Neighbors for Neighborhoods LQ (La Quinta), a community group, supports the upcoming ballot measure that would phase out currently grandfathered-in vacation rental permits, and ban new ones when they are “non-hosted” in certain non-exempt areas of the city.

The group’s concerns revolve around disruptions to residential neighborhoods, including “all-night parties,” crime, and rising rental and home prices, said Donald Nimis, a spokesperson for the group.

Nimis said housing in La Quinta is geared toward both middle-income as well as affluent residents, but the middle class areas get the brunt of the adverse impact from vacation rentals because they already aren’t permitted in more luxurious Homeowners Association-led developments. The density of vacation rentals in the city in non-gated communities ranges from 5 to 11 percent, Nimis said.

In its defense of the short-term rental and tourism industries, Tourism Economics cited findings that short-term rentals were responsible for only 1 percent of a 14.9 percent increase in U.S. housing prices, relying on pre-Covid 2014-2018 data, which seem like ancient history in the annals of the sprinting and expanding global vacation rental industry.

In contrast to Tourism Economics almost dismissing the impact, a U.S. Federal Reserve regional bank CEO recently cited investors turning homes into short-term rentals, and thereby constraining the supply of long-term rentals, as a contributor to an affordable housing shortage in New Jersey, as an example of trends taking place elsewhere.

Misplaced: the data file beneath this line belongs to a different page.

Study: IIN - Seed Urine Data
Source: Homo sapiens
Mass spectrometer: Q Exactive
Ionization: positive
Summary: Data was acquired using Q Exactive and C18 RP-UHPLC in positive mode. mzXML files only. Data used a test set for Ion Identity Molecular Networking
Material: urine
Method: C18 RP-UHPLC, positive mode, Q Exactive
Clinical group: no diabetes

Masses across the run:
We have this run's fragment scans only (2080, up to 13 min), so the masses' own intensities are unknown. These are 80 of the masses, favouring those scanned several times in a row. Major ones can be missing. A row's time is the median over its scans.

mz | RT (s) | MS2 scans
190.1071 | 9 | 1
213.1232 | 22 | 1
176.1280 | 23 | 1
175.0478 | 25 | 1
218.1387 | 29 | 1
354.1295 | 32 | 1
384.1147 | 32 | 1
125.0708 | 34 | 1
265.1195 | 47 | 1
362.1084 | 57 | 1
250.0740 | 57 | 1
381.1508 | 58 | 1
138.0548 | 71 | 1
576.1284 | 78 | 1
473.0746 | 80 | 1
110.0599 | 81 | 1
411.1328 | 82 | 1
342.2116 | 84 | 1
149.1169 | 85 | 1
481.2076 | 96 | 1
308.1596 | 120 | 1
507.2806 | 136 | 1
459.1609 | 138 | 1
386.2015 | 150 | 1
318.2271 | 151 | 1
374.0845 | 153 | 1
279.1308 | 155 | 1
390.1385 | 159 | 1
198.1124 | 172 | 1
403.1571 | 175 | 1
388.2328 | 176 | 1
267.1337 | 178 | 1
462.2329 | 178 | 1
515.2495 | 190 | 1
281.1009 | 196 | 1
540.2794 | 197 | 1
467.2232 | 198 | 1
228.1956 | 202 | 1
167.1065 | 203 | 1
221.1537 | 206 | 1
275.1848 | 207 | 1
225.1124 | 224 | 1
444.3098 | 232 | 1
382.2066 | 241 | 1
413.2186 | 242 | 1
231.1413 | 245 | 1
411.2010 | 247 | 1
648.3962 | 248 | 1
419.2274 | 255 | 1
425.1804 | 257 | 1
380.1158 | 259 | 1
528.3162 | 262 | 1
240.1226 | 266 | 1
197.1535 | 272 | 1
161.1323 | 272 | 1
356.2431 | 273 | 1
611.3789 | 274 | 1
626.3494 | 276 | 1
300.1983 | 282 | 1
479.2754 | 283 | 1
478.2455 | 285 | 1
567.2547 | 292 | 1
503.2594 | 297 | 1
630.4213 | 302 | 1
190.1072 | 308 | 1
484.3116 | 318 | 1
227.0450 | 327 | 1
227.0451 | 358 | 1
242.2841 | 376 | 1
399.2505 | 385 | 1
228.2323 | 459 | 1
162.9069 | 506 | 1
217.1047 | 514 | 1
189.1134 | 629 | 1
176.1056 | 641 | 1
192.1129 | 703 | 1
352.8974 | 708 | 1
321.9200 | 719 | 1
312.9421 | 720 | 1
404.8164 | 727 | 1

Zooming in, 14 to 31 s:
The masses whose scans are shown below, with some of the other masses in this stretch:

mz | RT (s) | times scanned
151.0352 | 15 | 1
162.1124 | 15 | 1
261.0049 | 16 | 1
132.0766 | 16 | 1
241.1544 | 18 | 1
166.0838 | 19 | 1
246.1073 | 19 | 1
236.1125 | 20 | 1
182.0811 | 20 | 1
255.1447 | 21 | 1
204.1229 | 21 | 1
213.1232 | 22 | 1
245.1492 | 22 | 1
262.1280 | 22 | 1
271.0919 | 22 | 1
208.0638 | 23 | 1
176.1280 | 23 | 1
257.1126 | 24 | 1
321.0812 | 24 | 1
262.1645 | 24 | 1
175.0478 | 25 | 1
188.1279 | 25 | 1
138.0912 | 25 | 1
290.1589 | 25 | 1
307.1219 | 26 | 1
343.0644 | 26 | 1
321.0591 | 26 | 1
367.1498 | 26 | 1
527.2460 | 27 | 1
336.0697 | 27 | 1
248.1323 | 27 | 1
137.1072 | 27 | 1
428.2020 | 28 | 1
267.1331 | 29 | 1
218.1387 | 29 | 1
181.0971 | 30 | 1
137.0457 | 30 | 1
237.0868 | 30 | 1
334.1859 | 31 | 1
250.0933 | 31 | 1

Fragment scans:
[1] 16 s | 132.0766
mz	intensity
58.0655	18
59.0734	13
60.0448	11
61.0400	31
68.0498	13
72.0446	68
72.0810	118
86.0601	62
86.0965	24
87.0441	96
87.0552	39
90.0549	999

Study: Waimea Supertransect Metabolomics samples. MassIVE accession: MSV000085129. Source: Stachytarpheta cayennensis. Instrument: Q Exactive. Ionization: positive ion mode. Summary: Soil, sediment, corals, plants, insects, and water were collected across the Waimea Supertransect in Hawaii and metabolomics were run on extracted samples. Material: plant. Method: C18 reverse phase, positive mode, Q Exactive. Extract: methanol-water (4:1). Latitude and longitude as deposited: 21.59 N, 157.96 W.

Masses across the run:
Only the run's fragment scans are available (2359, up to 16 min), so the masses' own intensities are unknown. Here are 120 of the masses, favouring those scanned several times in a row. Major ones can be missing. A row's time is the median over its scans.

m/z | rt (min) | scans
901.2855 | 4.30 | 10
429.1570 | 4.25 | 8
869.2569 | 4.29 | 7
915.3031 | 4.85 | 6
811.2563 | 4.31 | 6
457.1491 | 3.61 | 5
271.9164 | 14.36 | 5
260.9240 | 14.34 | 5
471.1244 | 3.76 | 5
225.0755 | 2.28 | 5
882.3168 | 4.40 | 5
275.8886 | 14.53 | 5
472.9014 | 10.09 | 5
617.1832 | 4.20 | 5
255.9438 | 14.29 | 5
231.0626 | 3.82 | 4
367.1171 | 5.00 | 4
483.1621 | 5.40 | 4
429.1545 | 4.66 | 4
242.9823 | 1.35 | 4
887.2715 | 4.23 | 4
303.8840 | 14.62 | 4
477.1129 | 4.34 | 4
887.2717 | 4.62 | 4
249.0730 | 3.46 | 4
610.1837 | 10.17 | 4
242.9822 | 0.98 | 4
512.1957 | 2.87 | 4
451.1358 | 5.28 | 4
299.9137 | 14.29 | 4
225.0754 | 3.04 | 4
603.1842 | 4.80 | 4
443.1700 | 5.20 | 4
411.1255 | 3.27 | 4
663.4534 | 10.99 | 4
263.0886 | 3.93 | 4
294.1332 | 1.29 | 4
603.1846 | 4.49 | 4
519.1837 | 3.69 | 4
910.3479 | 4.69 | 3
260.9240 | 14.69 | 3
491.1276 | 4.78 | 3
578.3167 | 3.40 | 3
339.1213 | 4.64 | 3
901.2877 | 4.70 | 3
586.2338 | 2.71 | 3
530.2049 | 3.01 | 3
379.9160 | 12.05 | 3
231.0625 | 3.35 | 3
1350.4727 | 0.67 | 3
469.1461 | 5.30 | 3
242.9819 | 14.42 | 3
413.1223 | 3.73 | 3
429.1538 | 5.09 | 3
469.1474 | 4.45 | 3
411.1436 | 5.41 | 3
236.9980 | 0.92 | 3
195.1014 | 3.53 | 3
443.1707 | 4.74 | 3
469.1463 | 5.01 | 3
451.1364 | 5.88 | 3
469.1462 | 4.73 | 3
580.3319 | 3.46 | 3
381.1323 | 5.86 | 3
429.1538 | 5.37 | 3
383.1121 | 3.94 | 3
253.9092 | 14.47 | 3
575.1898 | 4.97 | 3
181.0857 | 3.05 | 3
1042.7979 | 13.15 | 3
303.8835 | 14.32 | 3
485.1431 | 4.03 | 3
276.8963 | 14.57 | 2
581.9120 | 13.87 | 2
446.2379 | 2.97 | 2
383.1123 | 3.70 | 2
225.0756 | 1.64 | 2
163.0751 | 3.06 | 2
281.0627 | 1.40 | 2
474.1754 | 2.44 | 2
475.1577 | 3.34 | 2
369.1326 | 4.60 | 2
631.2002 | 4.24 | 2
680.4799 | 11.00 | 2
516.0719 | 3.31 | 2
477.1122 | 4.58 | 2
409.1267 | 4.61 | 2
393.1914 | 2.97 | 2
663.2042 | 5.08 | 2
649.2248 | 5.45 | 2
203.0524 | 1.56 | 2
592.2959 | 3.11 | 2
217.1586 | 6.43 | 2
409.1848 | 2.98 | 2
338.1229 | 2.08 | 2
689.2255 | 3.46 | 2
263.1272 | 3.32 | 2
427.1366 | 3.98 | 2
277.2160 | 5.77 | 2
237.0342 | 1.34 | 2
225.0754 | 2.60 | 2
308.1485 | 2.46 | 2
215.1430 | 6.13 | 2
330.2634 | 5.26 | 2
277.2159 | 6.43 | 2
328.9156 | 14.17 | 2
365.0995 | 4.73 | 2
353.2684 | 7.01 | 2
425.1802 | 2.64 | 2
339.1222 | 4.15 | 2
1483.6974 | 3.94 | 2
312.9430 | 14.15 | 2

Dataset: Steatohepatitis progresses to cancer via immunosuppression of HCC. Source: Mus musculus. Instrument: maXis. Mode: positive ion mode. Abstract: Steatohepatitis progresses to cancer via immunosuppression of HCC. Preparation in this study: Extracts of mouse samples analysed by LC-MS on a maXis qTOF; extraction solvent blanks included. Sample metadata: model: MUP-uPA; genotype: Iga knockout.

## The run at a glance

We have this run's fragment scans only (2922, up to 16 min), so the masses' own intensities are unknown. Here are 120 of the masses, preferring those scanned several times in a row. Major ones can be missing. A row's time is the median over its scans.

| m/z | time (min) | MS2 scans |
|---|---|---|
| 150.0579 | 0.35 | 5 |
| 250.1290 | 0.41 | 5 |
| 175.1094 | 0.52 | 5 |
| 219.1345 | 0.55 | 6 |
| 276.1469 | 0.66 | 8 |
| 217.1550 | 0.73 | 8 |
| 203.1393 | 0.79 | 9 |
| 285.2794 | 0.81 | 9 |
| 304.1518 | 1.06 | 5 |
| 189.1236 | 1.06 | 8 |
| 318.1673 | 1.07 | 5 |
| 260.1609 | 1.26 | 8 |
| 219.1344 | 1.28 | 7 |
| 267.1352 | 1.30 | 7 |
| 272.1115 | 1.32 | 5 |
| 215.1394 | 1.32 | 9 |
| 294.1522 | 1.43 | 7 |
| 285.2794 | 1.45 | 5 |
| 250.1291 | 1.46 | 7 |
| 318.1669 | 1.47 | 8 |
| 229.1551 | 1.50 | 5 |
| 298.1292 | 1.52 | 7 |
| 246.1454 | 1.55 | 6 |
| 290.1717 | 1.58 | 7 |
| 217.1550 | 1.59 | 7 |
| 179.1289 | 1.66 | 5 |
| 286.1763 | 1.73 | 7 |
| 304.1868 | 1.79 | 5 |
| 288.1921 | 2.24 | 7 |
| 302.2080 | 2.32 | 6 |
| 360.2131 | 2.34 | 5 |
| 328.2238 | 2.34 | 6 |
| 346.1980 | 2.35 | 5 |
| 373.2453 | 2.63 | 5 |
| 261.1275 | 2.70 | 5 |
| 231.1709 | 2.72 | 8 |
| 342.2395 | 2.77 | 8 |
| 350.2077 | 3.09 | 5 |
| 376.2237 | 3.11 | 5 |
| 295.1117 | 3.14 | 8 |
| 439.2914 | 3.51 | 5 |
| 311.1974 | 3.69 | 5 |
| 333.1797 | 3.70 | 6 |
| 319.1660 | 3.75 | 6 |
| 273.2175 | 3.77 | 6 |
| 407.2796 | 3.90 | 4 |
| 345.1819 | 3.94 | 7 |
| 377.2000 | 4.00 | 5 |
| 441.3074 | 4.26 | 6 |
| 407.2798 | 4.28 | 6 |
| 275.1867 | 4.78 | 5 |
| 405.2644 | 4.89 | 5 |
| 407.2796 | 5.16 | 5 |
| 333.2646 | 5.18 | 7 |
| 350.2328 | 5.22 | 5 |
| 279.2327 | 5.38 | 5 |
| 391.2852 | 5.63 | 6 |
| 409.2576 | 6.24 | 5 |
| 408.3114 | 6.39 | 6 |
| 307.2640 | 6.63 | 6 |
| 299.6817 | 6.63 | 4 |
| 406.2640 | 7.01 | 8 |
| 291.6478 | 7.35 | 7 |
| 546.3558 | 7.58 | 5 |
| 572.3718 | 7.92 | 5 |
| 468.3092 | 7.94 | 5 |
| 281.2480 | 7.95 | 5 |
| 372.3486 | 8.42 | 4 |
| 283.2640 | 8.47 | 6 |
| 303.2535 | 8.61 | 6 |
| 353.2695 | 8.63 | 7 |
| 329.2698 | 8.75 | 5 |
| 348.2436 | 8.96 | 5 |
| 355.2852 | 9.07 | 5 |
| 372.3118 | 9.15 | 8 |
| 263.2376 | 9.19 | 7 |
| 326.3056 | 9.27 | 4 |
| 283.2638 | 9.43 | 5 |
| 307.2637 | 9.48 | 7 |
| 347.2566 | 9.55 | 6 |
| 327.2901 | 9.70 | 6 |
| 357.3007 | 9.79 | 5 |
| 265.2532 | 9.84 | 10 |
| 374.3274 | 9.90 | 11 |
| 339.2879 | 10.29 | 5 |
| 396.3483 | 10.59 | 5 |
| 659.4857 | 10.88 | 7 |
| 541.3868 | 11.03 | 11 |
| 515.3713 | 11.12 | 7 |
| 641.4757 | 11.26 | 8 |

“Tourism is important but so is residential housing,” Nimis said. “A policy where you repurpose residential housing for tourism really is self-devouring,” he said.

When it comes to Tourism Economics’ projections for drop-offs in visitor spending, jobs, and tax revenue over the next decade if voters pass the ballot measure, Nimis argued that the research neglects the economic impact of long-term renters, some with plenty of California-generated disposable income to spend at the local Costco or area restaurants, who might move into dormant vacation rentals.

“Their basic assumption, in my opinion in calling all of that economic loss, is that housing will remain empty after this law passes,” Nimis said.

Adam Sacks, the president of Tourism Economics, countered that tightened regulations on short-term rentals in the Palm Springs area would negatively impact local residents.